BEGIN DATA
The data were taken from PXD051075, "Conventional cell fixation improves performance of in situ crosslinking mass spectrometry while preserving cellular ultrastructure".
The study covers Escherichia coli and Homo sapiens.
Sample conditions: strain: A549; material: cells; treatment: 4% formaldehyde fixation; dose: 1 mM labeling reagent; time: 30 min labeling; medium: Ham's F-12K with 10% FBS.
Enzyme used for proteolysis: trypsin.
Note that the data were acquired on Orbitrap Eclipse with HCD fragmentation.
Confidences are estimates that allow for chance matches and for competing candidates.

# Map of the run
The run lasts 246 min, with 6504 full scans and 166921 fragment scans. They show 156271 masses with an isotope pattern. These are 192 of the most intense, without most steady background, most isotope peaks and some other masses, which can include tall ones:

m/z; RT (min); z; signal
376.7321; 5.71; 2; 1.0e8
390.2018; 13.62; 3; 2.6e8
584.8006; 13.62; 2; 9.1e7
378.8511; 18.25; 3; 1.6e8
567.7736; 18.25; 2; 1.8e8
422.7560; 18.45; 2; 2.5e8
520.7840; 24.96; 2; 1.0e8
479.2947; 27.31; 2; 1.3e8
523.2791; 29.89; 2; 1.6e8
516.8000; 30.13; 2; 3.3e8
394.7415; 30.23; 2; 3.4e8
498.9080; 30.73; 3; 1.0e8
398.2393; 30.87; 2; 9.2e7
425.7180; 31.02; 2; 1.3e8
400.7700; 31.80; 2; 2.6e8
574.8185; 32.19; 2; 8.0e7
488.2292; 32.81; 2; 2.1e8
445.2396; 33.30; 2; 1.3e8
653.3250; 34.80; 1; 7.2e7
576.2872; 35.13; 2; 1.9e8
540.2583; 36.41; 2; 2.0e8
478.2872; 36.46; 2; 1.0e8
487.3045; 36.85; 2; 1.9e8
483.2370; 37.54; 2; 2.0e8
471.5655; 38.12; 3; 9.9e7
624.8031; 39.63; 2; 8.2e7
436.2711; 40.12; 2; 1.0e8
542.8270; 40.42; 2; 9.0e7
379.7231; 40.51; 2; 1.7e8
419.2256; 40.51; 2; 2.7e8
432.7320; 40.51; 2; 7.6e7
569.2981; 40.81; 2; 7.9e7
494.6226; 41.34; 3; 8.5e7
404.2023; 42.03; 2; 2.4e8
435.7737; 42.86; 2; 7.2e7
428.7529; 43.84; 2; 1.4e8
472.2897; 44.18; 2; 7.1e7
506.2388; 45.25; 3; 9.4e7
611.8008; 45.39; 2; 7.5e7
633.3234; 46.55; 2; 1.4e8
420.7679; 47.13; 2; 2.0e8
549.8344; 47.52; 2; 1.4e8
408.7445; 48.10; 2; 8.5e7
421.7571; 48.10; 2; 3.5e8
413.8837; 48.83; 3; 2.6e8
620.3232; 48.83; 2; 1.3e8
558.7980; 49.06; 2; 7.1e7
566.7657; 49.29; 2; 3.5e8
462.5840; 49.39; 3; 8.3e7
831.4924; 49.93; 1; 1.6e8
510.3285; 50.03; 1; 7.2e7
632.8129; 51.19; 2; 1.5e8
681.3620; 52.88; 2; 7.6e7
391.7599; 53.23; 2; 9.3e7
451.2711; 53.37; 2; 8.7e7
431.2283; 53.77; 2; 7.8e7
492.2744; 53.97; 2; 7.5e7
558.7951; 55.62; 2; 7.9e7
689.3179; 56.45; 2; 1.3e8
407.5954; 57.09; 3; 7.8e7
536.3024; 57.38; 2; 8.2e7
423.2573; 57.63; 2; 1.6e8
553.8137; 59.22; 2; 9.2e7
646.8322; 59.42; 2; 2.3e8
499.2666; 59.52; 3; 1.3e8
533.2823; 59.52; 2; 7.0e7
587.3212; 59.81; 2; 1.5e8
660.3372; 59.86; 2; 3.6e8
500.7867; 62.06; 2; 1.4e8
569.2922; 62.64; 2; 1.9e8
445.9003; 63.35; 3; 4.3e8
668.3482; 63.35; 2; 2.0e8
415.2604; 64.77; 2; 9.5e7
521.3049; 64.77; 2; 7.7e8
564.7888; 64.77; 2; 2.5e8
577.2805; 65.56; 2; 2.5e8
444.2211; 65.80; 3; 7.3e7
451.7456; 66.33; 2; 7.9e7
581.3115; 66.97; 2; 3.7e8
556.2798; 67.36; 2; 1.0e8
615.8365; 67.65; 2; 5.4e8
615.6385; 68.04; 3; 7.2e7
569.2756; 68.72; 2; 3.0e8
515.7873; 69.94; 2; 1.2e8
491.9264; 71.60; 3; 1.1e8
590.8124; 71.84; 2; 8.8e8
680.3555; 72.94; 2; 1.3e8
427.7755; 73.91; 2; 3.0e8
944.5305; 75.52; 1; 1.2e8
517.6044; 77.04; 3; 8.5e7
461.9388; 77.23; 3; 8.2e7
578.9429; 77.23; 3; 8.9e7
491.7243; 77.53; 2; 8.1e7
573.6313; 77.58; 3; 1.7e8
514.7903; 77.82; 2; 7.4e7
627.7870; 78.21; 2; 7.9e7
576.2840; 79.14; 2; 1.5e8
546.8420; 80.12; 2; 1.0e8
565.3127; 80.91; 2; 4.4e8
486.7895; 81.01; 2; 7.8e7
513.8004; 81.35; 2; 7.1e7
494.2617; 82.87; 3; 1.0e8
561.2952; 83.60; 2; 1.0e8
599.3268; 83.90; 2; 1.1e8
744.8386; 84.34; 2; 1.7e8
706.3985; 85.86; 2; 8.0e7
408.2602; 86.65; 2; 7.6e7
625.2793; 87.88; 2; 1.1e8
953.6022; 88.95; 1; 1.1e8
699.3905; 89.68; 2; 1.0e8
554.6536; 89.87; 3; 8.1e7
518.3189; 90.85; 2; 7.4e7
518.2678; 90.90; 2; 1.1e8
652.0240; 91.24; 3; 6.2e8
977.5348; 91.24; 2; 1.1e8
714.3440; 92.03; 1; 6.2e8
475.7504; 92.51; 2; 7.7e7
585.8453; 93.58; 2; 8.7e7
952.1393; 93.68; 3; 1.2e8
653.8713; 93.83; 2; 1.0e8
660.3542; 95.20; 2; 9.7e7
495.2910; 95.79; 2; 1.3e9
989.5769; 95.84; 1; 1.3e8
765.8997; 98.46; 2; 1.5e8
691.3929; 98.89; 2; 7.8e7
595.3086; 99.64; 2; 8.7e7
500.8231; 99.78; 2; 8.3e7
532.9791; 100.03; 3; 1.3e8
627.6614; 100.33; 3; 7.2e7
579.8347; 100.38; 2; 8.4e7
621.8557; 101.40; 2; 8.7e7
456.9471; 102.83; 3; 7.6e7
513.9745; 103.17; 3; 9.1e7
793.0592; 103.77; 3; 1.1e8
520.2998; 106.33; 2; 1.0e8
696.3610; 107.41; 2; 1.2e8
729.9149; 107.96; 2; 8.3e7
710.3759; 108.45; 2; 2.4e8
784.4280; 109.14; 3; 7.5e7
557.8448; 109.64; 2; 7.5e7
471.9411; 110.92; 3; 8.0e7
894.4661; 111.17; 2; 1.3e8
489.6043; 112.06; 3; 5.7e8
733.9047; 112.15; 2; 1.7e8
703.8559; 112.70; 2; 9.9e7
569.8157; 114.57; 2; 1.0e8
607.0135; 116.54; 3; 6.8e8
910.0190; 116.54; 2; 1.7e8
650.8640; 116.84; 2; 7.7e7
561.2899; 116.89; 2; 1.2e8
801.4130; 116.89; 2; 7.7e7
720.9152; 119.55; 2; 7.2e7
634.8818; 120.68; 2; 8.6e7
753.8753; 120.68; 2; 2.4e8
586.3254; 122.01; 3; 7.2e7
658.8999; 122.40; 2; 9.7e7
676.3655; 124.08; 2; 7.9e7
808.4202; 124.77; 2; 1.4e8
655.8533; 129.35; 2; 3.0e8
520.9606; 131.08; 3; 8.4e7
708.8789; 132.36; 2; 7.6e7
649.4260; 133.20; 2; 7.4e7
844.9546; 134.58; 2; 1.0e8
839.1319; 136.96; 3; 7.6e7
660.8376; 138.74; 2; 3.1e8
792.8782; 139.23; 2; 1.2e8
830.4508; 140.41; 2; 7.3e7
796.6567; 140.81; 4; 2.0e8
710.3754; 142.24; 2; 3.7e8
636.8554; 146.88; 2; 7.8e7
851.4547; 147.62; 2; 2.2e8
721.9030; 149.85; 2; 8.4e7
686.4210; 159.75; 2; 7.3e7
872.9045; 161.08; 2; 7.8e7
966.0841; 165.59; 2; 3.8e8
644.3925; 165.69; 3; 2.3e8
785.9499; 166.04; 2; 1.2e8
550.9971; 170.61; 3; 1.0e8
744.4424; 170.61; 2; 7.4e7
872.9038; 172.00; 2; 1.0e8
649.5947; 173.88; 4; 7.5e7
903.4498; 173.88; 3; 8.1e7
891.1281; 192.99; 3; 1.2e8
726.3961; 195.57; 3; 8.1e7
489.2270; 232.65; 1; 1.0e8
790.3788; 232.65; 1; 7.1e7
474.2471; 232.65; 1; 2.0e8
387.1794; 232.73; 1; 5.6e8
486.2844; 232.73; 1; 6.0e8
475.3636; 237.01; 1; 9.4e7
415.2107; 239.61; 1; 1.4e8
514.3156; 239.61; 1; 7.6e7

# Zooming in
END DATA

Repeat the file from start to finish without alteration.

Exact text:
The data were taken from PXD051075, "Conventional cell fixation improves performance of in situ crosslinking mass spectrometry while preserving cellular ultrastructure".
The study covers Escherichia coli and Homo sapiens.
Sample conditions: strain: A549; material: cells; treatment: 4% formaldehyde fixation; dose: 1 mM labeling reagent; time: 30 min labeling; medium: Ham's F-12K with 10% FBS.
Enzyme used for proteolysis: trypsin.
Note that the data were acquired on Orbitrap Eclipse with HCD fragmentation.
Confidences are estimates that allow for chance matches and for competing candidates.

# Map of the run
The run lasts 246 min, with 6504 full scans and 166921 fragment scans. They show 156271 masses with an isotope pattern. These are 192 of the most intense, without most steady background, most isotope peaks and some other masses, which can include tall ones:

m/z; RT (min); z; signal
376.7321; 5.71; 2; 1.0e8
390.2018; 13.62; 3; 2.6e8
584.8006; 13.62; 2; 9.1e7
378.8511; 18.25; 3; 1.6e8
567.7736; 18.25; 2; 1.8e8
422.7560; 18.45; 2; 2.5e8
520.7840; 24.96; 2; 1.0e8
479.2947; 27.31; 2; 1.3e8
523.2791; 29.89; 2; 1.6e8
516.8000; 30.13; 2; 3.3e8
394.7415; 30.23; 2; 3.4e8
498.9080; 30.73; 3; 1.0e8
398.2393; 30.87; 2; 9.2e7
425.7180; 31.02; 2; 1.3e8
400.7700; 31.80; 2; 2.6e8
574.8185; 32.19; 2; 8.0e7
488.2292; 32.81; 2; 2.1e8
445.2396; 33.30; 2; 1.3e8
653.3250; 34.80; 1; 7.2e7
576.2872; 35.13; 2; 1.9e8
540.2583; 36.41; 2; 2.0e8
478.2872; 36.46; 2; 1.0e8
487.3045; 36.85; 2; 1.9e8
483.2370; 37.54; 2; 2.0e8
471.5655; 38.12; 3; 9.9e7
624.8031; 39.63; 2; 8.2e7
436.2711; 40.12; 2; 1.0e8
542.8270; 40.42; 2; 9.0e7
379.7231; 40.51; 2; 1.7e8
419.2256; 40.51; 2; 2.7e8
432.7320; 40.51; 2; 7.6e7
569.2981; 40.81; 2; 7.9e7
494.6226; 41.34; 3; 8.5e7
404.2023; 42.03; 2; 2.4e8
435.7737; 42.86; 2; 7.2e7
428.7529; 43.84; 2; 1.4e8
472.2897; 44.18; 2; 7.1e7
506.2388; 45.25; 3; 9.4e7
611.8008; 45.39; 2; 7.5e7
633.3234; 46.55; 2; 1.4e8
420.7679; 47.13; 2; 2.0e8
549.8344; 47.52; 2; 1.4e8
408.7445; 48.10; 2; 8.5e7
421.7571; 48.10; 2; 3.5e8
413.8837; 48.83; 3; 2.6e8
620.3232; 48.83; 2; 1.3e8
558.7980; 49.06; 2; 7.1e7
566.7657; 49.29; 2; 3.5e8
462.5840; 49.39; 3; 8.3e7
831.4924; 49.93; 1; 1.6e8
510.3285; 50.03; 1; 7.2e7
632.8129; 51.19; 2; 1.5e8
681.3620; 52.88; 2; 7.6e7
391.7599; 53.23; 2; 9.3e7
451.2711; 53.37; 2; 8.7e7
431.2283; 53.77; 2; 7.8e7
492.2744; 53.97; 2; 7.5e7
558.7951; 55.62; 2; 7.9e7
689.3179; 56.45; 2; 1.3e8
407.5954; 57.09; 3; 7.8e7
536.3024; 57.38; 2; 8.2e7
423.2573; 57.63; 2; 1.6e8
553.8137; 59.22; 2; 9.2e7
646.8322; 59.42; 2; 2.3e8
499.2666; 59.52; 3; 1.3e8
533.2823; 59.52; 2; 7.0e7
587.3212; 59.81; 2; 1.5e8
660.3372; 59.86; 2; 3.6e8
500.7867; 62.06; 2; 1.4e8
569.2922; 62.64; 2; 1.9e8
445.9003; 63.35; 3; 4.3e8
668.3482; 63.35; 2; 2.0e8
415.2604; 64.77; 2; 9.5e7
521.3049; 64.77; 2; 7.7e8
564.7888; 64.77; 2; 2.5e8
577.2805; 65.56; 2; 2.5e8
444.2211; 65.80; 3; 7.3e7
451.7456; 66.33; 2; 7.9e7
581.3115; 66.97; 2; 3.7e8
556.2798; 67.36; 2; 1.0e8
615.8365; 67.65; 2; 5.4e8
615.6385; 68.04; 3; 7.2e7
569.2756; 68.72; 2; 3.0e8
515.7873; 69.94; 2; 1.2e8
491.9264; 71.60; 3; 1.1e8
590.8124; 71.84; 2; 8.8e8
680.3555; 72.94; 2; 1.3e8
427.7755; 73.91; 2; 3.0e8
944.5305; 75.52; 1; 1.2e8
517.6044; 77.04; 3; 8.5e7
461.9388; 77.23; 3; 8.2e7
578.9429; 77.23; 3; 8.9e7
491.7243; 77.53; 2; 8.1e7
573.6313; 77.58; 3; 1.7e8
514.7903; 77.82; 2; 7.4e7
627.7870; 78.21; 2; 7.9e7
576.2840; 79.14; 2; 1.5e8
546.8420; 80.12; 2; 1.0e8
565.3127; 80.91; 2; 4.4e8
486.7895; 81.01; 2; 7.8e7
513.8004; 81.35; 2; 7.1e7
494.2617; 82.87; 3; 1.0e8
561.2952; 83.60; 2; 1.0e8
599.3268; 83.90; 2; 1.1e8
744.8386; 84.34; 2; 1.7e8
706.3985; 85.86; 2; 8.0e7
408.2602; 86.65; 2; 7.6e7
625.2793; 87.88; 2; 1.1e8
953.6022; 88.95; 1; 1.1e8
699.3905; 89.68; 2; 1.0e8
554.6536; 89.87; 3; 8.1e7
518.3189; 90.85; 2; 7.4e7
518.2678; 90.90; 2; 1.1e8
652.0240; 91.24; 3; 6.2e8
977.5348; 91.24; 2; 1.1e8
714.3440; 92.03; 1; 6.2e8
475.7504; 92.51; 2; 7.7e7
585.8453; 93.58; 2; 8.7e7
952.1393; 93.68; 3; 1.2e8
653.8713; 93.83; 2; 1.0e8
660.3542; 95.20; 2; 9.7e7
495.2910; 95.79; 2; 1.3e9
989.5769; 95.84; 1; 1.3e8
765.8997; 98.46; 2; 1.5e8
691.3929; 98.89; 2; 7.8e7
595.3086; 99.64; 2; 8.7e7
500.8231; 99.78; 2; 8.3e7
532.9791; 100.03; 3; 1.3e8
627.6614; 100.33; 3; 7.2e7
579.8347; 100.38; 2; 8.4e7
621.8557; 101.40; 2; 8.7e7
456.9471; 102.83; 3; 7.6e7
513.9745; 103.17; 3; 9.1e7
793.0592; 103.77; 3; 1.1e8
520.2998; 106.33; 2; 1.0e8
696.3610; 107.41; 2; 1.2e8
729.9149; 107.96; 2; 8.3e7
710.3759; 108.45; 2; 2.4e8
784.4280; 109.14; 3; 7.5e7
557.8448; 109.64; 2; 7.5e7
471.9411; 110.92; 3; 8.0e7
894.4661; 111.17; 2; 1.3e8
489.6043; 112.06; 3; 5.7e8
733.9047; 112.15; 2; 1.7e8
703.8559; 112.70; 2; 9.9e7
569.8157; 114.57; 2; 1.0e8
607.0135; 116.54; 3; 6.8e8
910.0190; 116.54; 2; 1.7e8
650.8640; 116.84; 2; 7.7e7
561.2899; 116.89; 2; 1.2e8
801.4130; 116.89; 2; 7.7e7
720.9152; 119.55; 2; 7.2e7
634.8818; 120.68; 2; 8.6e7
753.8753; 120.68; 2; 2.4e8
586.3254; 122.01; 3; 7.2e7
658.8999; 122.40; 2; 9.7e7
676.3655; 124.08; 2; 7.9e7
808.4202; 124.77; 2; 1.4e8
655.8533; 129.35; 2; 3.0e8
520.9606; 131.08; 3; 8.4e7
708.8789; 132.36; 2; 7.6e7
649.4260; 133.20; 2; 7.4e7
844.9546; 134.58; 2; 1.0e8
839.1319; 136.96; 3; 7.6e7
660.8376; 138.74; 2; 3.1e8
792.8782; 139.23; 2; 1.2e8
830.4508; 140.41; 2; 7.3e7
796.6567; 140.81; 4; 2.0e8
710.3754; 142.24; 2; 3.7e8
636.8554; 146.88; 2; 7.8e7
851.4547; 147.62; 2; 2.2e8
721.9030; 149.85; 2; 8.4e7
686.4210; 159.75; 2; 7.3e7
872.9045; 161.08; 2; 7.8e7
966.0841; 165.59; 2; 3.8e8
644.3925; 165.69; 3; 2.3e8
785.9499; 166.04; 2; 1.2e8
550.9971; 170.61; 3; 1.0e8
744.4424; 170.61; 2; 7.4e7
872.9038; 172.00; 2; 1.0e8
649.5947; 173.88; 4; 7.5e7
903.4498; 173.88; 3; 8.1e7
891.1281; 192.99; 3; 1.2e8
726.3961; 195.57; 3; 8.1e7
489.2270; 232.65; 1; 1.0e8
790.3788; 232.65; 1; 7.1e7
474.2471; 232.65; 1; 2.0e8
387.1794; 232.73; 1; 5.6e8
486.2844; 232.73; 1; 6.0e8
475.3636; 237.01; 1; 9.4e7
415.2107; 239.61; 1; 1.4e8
514.3156; 239.61; 1; 7.6e7

# Zooming in